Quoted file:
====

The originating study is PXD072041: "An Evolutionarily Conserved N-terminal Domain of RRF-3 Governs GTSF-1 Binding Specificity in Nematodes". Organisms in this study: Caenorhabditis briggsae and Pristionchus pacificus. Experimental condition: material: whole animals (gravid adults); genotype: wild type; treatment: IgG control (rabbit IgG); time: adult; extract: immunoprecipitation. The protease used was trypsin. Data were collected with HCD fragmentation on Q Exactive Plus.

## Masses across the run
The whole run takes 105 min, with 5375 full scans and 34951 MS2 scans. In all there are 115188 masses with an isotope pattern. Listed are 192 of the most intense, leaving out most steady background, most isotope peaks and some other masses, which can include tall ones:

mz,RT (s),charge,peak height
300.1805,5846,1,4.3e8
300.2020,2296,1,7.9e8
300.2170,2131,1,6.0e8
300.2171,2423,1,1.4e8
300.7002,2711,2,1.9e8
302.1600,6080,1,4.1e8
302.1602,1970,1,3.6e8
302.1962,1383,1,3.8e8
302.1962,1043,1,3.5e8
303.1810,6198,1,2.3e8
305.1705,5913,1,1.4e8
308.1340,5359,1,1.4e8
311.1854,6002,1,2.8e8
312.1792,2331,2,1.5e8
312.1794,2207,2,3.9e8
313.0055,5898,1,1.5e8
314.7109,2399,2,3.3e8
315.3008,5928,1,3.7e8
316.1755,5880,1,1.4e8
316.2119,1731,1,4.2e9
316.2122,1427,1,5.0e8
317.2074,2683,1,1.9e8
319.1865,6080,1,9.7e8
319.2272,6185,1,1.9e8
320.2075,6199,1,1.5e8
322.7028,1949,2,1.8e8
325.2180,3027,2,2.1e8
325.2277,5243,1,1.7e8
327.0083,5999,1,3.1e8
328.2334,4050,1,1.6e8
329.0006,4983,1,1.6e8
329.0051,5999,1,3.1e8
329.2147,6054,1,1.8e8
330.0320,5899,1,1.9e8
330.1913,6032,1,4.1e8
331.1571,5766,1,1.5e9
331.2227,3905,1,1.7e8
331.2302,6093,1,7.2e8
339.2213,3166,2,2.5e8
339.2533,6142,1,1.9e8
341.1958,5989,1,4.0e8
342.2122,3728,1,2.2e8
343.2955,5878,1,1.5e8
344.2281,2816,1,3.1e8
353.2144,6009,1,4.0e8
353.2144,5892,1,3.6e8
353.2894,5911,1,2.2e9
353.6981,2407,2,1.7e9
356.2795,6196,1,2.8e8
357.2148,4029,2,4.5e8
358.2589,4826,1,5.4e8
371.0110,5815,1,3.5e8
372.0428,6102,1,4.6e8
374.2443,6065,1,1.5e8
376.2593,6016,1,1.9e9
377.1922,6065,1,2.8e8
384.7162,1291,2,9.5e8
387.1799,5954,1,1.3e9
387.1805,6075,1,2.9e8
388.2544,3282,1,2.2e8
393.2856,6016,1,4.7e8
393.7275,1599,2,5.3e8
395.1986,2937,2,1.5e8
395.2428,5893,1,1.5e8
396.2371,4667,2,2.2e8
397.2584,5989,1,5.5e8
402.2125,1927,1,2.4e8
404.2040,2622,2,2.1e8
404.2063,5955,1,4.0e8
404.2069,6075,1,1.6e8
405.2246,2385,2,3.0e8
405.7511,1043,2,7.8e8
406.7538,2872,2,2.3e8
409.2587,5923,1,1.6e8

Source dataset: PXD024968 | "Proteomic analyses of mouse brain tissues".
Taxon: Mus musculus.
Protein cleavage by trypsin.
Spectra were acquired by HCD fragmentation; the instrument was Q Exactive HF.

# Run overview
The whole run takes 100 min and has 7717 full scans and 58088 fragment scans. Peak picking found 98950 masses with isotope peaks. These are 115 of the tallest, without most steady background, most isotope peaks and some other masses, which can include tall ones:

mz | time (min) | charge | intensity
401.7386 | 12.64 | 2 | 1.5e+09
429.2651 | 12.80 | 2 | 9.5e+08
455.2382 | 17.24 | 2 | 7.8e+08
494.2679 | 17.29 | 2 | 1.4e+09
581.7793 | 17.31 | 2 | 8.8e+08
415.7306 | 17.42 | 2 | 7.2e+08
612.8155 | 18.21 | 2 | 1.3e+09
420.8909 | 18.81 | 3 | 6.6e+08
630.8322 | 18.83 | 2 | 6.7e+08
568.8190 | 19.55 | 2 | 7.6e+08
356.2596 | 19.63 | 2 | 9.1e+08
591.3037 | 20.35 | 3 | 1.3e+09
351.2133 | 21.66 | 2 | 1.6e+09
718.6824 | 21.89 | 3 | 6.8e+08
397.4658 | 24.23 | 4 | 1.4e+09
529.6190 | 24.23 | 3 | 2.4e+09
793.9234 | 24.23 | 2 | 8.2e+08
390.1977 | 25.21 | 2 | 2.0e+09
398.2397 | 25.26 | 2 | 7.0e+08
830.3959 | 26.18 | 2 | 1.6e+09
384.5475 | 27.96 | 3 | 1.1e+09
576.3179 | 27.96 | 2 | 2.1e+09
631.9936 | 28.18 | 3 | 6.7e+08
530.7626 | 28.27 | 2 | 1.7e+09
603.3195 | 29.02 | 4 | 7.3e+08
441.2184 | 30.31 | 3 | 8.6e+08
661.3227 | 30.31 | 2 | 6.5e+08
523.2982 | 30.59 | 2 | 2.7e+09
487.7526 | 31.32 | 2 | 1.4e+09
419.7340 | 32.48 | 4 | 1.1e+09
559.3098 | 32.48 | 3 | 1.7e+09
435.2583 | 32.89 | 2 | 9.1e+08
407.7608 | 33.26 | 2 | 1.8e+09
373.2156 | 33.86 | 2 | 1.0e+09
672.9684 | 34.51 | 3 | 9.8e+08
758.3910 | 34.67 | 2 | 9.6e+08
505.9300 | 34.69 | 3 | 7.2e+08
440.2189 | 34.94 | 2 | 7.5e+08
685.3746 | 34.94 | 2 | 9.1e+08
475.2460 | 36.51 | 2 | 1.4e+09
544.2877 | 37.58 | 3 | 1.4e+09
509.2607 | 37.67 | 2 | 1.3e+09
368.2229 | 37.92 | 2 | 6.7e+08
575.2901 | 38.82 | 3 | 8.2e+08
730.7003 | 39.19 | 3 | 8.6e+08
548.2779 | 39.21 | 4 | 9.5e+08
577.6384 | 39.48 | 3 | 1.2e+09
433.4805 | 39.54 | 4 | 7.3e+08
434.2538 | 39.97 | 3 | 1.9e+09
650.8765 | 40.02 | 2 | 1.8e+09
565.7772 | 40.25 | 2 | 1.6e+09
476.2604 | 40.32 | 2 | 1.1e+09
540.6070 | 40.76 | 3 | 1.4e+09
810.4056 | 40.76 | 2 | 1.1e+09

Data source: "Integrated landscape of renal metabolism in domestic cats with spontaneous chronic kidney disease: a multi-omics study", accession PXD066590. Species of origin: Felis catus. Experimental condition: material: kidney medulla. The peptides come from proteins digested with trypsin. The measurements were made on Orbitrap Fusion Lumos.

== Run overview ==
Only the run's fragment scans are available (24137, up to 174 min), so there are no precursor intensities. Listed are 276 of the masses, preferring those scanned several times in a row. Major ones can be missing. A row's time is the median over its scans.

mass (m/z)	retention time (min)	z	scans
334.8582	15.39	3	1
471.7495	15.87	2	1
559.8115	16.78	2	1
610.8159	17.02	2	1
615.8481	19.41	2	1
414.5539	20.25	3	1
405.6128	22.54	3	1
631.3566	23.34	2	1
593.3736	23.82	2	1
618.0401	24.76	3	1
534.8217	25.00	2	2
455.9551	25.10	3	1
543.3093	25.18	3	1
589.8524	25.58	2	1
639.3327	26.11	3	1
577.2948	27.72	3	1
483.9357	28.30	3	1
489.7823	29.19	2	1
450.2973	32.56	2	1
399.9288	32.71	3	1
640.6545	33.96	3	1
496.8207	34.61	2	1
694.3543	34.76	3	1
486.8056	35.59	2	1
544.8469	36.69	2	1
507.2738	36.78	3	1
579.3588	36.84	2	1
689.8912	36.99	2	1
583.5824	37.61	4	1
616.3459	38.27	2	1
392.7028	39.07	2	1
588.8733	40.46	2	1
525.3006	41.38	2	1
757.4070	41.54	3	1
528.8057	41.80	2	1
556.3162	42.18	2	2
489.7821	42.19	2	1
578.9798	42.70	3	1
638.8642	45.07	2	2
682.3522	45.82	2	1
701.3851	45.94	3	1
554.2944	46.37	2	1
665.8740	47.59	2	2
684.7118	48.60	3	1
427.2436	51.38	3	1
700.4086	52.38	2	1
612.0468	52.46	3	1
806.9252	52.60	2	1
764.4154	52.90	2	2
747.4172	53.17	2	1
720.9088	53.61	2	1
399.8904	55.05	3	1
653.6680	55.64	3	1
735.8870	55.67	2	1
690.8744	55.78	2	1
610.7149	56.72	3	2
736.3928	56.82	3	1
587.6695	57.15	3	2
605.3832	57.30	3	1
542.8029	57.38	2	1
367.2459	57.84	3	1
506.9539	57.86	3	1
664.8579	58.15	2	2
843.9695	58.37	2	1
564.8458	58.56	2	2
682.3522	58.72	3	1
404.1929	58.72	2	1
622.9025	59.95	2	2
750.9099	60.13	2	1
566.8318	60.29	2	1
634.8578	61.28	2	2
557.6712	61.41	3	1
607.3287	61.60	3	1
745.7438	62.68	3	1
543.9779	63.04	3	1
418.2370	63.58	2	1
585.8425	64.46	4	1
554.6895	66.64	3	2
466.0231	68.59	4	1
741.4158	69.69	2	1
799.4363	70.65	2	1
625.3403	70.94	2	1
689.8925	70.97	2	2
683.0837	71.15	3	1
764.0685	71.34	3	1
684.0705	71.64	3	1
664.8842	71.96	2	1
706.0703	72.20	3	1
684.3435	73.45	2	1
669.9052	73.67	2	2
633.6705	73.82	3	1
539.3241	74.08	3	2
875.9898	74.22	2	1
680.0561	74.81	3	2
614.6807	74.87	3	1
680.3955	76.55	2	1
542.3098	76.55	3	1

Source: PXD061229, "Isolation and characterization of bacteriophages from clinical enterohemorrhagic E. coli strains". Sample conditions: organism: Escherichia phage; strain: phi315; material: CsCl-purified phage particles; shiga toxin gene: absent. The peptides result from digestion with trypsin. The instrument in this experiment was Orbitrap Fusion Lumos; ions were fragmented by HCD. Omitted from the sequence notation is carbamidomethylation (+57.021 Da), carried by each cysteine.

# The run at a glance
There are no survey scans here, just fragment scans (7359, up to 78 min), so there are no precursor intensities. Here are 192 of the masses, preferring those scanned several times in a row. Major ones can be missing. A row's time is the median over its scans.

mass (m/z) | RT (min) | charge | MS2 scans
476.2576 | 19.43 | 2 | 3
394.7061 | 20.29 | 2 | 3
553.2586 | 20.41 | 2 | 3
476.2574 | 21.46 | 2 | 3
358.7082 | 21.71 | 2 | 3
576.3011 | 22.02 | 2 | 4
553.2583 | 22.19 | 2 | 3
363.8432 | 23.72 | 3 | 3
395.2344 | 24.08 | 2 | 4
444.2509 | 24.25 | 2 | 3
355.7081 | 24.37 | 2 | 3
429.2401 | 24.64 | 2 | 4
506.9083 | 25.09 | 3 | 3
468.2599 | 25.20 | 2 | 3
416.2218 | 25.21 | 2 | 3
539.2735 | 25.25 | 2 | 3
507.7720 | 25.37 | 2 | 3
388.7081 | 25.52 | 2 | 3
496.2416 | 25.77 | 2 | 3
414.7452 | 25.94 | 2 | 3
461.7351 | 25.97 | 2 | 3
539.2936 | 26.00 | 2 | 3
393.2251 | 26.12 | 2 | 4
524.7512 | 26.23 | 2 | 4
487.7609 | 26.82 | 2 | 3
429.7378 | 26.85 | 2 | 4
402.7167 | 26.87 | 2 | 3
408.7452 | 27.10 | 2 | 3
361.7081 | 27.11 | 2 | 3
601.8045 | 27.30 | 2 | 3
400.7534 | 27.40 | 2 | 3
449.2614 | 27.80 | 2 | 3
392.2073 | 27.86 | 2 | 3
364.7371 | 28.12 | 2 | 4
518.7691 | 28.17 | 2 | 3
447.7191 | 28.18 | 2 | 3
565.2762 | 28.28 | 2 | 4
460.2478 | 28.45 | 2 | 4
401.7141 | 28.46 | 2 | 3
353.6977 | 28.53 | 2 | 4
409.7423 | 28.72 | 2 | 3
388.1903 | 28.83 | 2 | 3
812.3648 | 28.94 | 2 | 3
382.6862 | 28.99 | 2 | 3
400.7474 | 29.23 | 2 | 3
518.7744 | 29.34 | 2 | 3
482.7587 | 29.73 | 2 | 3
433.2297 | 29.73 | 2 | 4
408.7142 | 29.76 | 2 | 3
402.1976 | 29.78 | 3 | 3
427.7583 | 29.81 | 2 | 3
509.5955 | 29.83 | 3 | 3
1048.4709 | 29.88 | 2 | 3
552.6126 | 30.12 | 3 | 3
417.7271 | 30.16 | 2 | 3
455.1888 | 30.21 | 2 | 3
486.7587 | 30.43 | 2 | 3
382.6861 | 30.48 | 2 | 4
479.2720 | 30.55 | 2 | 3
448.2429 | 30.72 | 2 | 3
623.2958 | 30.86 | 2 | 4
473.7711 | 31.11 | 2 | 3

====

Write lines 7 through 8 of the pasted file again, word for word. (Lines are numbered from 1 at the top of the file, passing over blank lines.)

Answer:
300.2170,2131,1,6.0e8
300.2171,2423,1,1.4e8